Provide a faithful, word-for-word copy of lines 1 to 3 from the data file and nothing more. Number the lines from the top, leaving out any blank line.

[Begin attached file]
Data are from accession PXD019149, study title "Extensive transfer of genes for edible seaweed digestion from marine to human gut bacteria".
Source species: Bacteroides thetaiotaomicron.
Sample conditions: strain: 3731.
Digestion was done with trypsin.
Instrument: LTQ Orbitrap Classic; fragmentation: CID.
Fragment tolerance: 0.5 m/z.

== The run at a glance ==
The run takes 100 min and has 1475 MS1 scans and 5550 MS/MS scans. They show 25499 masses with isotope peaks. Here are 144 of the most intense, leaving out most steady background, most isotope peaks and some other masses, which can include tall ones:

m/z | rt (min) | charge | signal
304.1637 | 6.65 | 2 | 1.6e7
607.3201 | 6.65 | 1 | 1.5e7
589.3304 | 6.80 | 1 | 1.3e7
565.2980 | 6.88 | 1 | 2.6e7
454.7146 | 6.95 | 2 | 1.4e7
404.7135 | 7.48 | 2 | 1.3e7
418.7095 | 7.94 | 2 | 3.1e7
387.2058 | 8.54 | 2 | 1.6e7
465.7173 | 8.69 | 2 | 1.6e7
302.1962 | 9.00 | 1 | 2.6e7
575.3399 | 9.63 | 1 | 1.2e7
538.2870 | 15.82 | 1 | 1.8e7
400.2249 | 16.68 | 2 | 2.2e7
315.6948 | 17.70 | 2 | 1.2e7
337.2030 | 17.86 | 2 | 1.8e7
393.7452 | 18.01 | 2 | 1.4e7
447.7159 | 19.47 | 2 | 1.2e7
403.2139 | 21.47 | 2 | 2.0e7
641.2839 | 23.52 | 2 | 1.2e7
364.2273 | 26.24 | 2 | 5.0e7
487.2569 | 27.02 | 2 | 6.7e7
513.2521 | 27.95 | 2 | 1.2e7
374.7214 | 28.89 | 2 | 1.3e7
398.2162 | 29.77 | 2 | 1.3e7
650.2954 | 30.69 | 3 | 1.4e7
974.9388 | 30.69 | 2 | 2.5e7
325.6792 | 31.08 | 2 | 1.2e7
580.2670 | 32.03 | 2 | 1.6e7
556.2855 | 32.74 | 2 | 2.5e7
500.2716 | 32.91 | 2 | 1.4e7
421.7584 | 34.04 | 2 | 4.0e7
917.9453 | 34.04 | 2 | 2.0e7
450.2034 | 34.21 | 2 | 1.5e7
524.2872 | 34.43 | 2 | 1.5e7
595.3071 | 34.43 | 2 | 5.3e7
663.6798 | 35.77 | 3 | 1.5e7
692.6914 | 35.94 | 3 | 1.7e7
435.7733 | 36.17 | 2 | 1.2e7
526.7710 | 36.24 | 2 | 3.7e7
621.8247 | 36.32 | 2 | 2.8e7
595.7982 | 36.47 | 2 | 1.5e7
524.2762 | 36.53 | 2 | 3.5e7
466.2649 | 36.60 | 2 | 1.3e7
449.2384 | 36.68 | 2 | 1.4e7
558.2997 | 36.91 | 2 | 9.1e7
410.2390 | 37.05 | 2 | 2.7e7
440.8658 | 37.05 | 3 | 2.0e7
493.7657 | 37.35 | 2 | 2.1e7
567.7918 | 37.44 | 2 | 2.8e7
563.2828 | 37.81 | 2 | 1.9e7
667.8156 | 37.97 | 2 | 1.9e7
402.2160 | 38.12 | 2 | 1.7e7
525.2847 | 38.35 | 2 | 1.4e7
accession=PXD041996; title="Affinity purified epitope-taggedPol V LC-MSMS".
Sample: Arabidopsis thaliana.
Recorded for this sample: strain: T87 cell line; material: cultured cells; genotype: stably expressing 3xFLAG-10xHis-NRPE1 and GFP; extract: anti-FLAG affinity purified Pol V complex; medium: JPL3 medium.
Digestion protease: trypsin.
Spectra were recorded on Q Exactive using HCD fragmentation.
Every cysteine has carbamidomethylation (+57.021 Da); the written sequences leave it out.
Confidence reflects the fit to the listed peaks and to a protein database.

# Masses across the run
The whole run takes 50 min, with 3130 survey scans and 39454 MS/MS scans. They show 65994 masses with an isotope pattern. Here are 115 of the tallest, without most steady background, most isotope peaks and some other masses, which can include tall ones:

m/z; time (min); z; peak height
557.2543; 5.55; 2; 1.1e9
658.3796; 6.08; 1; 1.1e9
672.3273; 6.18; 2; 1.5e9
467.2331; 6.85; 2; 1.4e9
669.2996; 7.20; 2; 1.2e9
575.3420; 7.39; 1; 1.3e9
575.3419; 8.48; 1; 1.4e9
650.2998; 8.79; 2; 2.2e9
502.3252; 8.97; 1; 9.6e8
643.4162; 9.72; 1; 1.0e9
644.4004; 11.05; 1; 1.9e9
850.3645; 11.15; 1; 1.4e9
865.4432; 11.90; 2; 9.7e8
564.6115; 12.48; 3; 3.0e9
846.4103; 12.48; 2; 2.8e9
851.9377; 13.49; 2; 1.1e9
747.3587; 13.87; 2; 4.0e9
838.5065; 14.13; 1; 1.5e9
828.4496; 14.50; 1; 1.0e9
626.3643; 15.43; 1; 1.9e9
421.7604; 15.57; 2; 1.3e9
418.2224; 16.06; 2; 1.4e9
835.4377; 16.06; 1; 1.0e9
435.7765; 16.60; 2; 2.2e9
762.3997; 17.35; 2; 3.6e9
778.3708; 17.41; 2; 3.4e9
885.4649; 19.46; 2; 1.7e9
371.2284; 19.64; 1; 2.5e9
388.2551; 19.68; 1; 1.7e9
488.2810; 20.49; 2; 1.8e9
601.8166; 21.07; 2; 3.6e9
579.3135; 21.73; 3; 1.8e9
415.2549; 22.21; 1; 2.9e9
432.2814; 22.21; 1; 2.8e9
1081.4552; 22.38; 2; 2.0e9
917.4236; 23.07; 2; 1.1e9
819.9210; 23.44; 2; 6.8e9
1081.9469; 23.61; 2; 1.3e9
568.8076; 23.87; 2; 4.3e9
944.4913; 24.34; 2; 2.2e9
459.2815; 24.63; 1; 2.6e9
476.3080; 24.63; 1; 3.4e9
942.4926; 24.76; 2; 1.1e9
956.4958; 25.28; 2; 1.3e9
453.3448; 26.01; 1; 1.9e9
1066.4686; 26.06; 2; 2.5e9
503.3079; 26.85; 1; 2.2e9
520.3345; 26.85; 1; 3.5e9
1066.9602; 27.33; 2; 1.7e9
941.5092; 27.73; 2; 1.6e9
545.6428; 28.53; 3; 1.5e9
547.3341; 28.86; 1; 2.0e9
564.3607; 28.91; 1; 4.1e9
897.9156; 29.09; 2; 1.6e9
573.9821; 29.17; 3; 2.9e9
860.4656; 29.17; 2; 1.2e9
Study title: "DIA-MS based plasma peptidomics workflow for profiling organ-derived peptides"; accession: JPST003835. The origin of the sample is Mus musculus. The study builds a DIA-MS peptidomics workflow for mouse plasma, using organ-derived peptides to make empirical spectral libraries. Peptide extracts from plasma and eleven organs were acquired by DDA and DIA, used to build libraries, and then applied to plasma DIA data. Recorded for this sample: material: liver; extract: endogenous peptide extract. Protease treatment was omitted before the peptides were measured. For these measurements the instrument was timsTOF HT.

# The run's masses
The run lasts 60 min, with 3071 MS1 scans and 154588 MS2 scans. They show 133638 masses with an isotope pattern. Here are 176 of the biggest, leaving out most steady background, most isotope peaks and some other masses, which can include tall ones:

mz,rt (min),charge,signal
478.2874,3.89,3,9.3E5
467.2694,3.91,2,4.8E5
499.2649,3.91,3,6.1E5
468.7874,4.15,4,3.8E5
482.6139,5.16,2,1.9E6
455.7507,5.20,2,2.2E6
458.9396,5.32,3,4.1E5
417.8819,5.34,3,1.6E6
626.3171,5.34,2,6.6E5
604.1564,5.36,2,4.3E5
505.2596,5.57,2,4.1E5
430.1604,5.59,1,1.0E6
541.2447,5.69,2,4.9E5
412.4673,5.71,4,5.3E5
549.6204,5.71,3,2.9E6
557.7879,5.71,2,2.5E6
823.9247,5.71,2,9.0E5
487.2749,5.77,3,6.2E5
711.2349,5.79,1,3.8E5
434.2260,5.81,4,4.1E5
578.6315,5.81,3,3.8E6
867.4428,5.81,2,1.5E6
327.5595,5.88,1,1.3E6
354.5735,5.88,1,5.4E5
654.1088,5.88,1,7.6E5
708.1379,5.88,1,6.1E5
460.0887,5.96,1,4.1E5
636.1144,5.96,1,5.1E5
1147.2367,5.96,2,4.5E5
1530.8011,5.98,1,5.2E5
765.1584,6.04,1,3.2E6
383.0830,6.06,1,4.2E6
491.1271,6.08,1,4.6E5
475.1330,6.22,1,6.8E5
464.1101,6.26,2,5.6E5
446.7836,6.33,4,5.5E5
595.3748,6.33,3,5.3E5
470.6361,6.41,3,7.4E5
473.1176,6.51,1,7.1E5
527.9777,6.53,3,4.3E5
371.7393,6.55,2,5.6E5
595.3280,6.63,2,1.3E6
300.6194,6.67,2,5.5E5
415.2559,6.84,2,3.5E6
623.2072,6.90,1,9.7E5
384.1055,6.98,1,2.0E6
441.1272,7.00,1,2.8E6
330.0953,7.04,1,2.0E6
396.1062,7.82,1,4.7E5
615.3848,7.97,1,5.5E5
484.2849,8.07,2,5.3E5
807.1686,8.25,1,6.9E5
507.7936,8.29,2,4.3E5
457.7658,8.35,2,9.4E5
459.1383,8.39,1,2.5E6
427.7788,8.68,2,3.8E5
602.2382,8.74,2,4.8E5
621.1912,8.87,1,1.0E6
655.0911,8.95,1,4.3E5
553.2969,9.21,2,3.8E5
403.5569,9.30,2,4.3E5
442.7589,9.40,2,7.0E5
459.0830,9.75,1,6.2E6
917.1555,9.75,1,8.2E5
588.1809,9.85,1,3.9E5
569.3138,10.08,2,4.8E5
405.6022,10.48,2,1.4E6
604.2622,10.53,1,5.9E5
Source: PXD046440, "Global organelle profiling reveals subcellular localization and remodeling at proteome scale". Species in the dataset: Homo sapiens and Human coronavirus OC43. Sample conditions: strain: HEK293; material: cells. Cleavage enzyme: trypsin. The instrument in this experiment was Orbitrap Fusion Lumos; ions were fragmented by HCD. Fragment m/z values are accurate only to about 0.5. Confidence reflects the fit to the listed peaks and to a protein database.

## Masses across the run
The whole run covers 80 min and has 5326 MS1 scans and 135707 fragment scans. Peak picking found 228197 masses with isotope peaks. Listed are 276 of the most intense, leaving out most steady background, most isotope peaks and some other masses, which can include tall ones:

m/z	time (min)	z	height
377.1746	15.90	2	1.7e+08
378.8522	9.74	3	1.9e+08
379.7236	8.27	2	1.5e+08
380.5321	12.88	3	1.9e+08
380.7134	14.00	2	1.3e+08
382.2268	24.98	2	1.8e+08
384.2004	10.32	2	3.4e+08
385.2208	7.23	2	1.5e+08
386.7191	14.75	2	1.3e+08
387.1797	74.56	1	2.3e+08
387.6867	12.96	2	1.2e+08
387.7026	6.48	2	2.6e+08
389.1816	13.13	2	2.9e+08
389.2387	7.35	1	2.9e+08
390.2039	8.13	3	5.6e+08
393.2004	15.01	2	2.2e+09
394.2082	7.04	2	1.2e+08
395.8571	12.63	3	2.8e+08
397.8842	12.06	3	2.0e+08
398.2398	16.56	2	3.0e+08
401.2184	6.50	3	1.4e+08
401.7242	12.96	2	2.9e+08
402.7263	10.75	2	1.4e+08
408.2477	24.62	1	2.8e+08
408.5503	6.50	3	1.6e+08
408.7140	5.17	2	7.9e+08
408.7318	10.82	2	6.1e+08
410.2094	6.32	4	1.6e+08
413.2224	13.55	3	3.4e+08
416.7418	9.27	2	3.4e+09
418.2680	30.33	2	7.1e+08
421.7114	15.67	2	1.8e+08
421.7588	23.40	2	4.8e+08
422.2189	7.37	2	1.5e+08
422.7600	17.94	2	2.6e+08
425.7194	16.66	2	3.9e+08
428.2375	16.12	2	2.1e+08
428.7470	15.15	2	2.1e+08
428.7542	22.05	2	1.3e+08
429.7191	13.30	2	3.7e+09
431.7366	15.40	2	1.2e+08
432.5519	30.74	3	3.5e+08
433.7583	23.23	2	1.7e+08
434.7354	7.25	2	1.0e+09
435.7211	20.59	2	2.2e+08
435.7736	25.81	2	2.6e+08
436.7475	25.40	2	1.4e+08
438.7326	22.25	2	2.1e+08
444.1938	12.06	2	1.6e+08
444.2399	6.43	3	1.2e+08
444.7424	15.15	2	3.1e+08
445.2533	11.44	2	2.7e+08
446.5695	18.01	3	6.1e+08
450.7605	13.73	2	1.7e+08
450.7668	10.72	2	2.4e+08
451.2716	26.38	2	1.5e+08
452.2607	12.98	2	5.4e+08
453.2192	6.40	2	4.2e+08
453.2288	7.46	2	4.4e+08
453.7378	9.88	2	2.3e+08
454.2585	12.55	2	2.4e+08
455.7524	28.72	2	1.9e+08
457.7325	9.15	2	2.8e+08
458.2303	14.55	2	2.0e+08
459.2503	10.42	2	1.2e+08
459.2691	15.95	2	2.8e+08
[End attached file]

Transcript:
Data are from accession PXD019149, study title "Extensive transfer of genes for edible seaweed digestion from marine to human gut bacteria".
Source species: Bacteroides thetaiotaomicron.
Sample conditions: strain: 3731.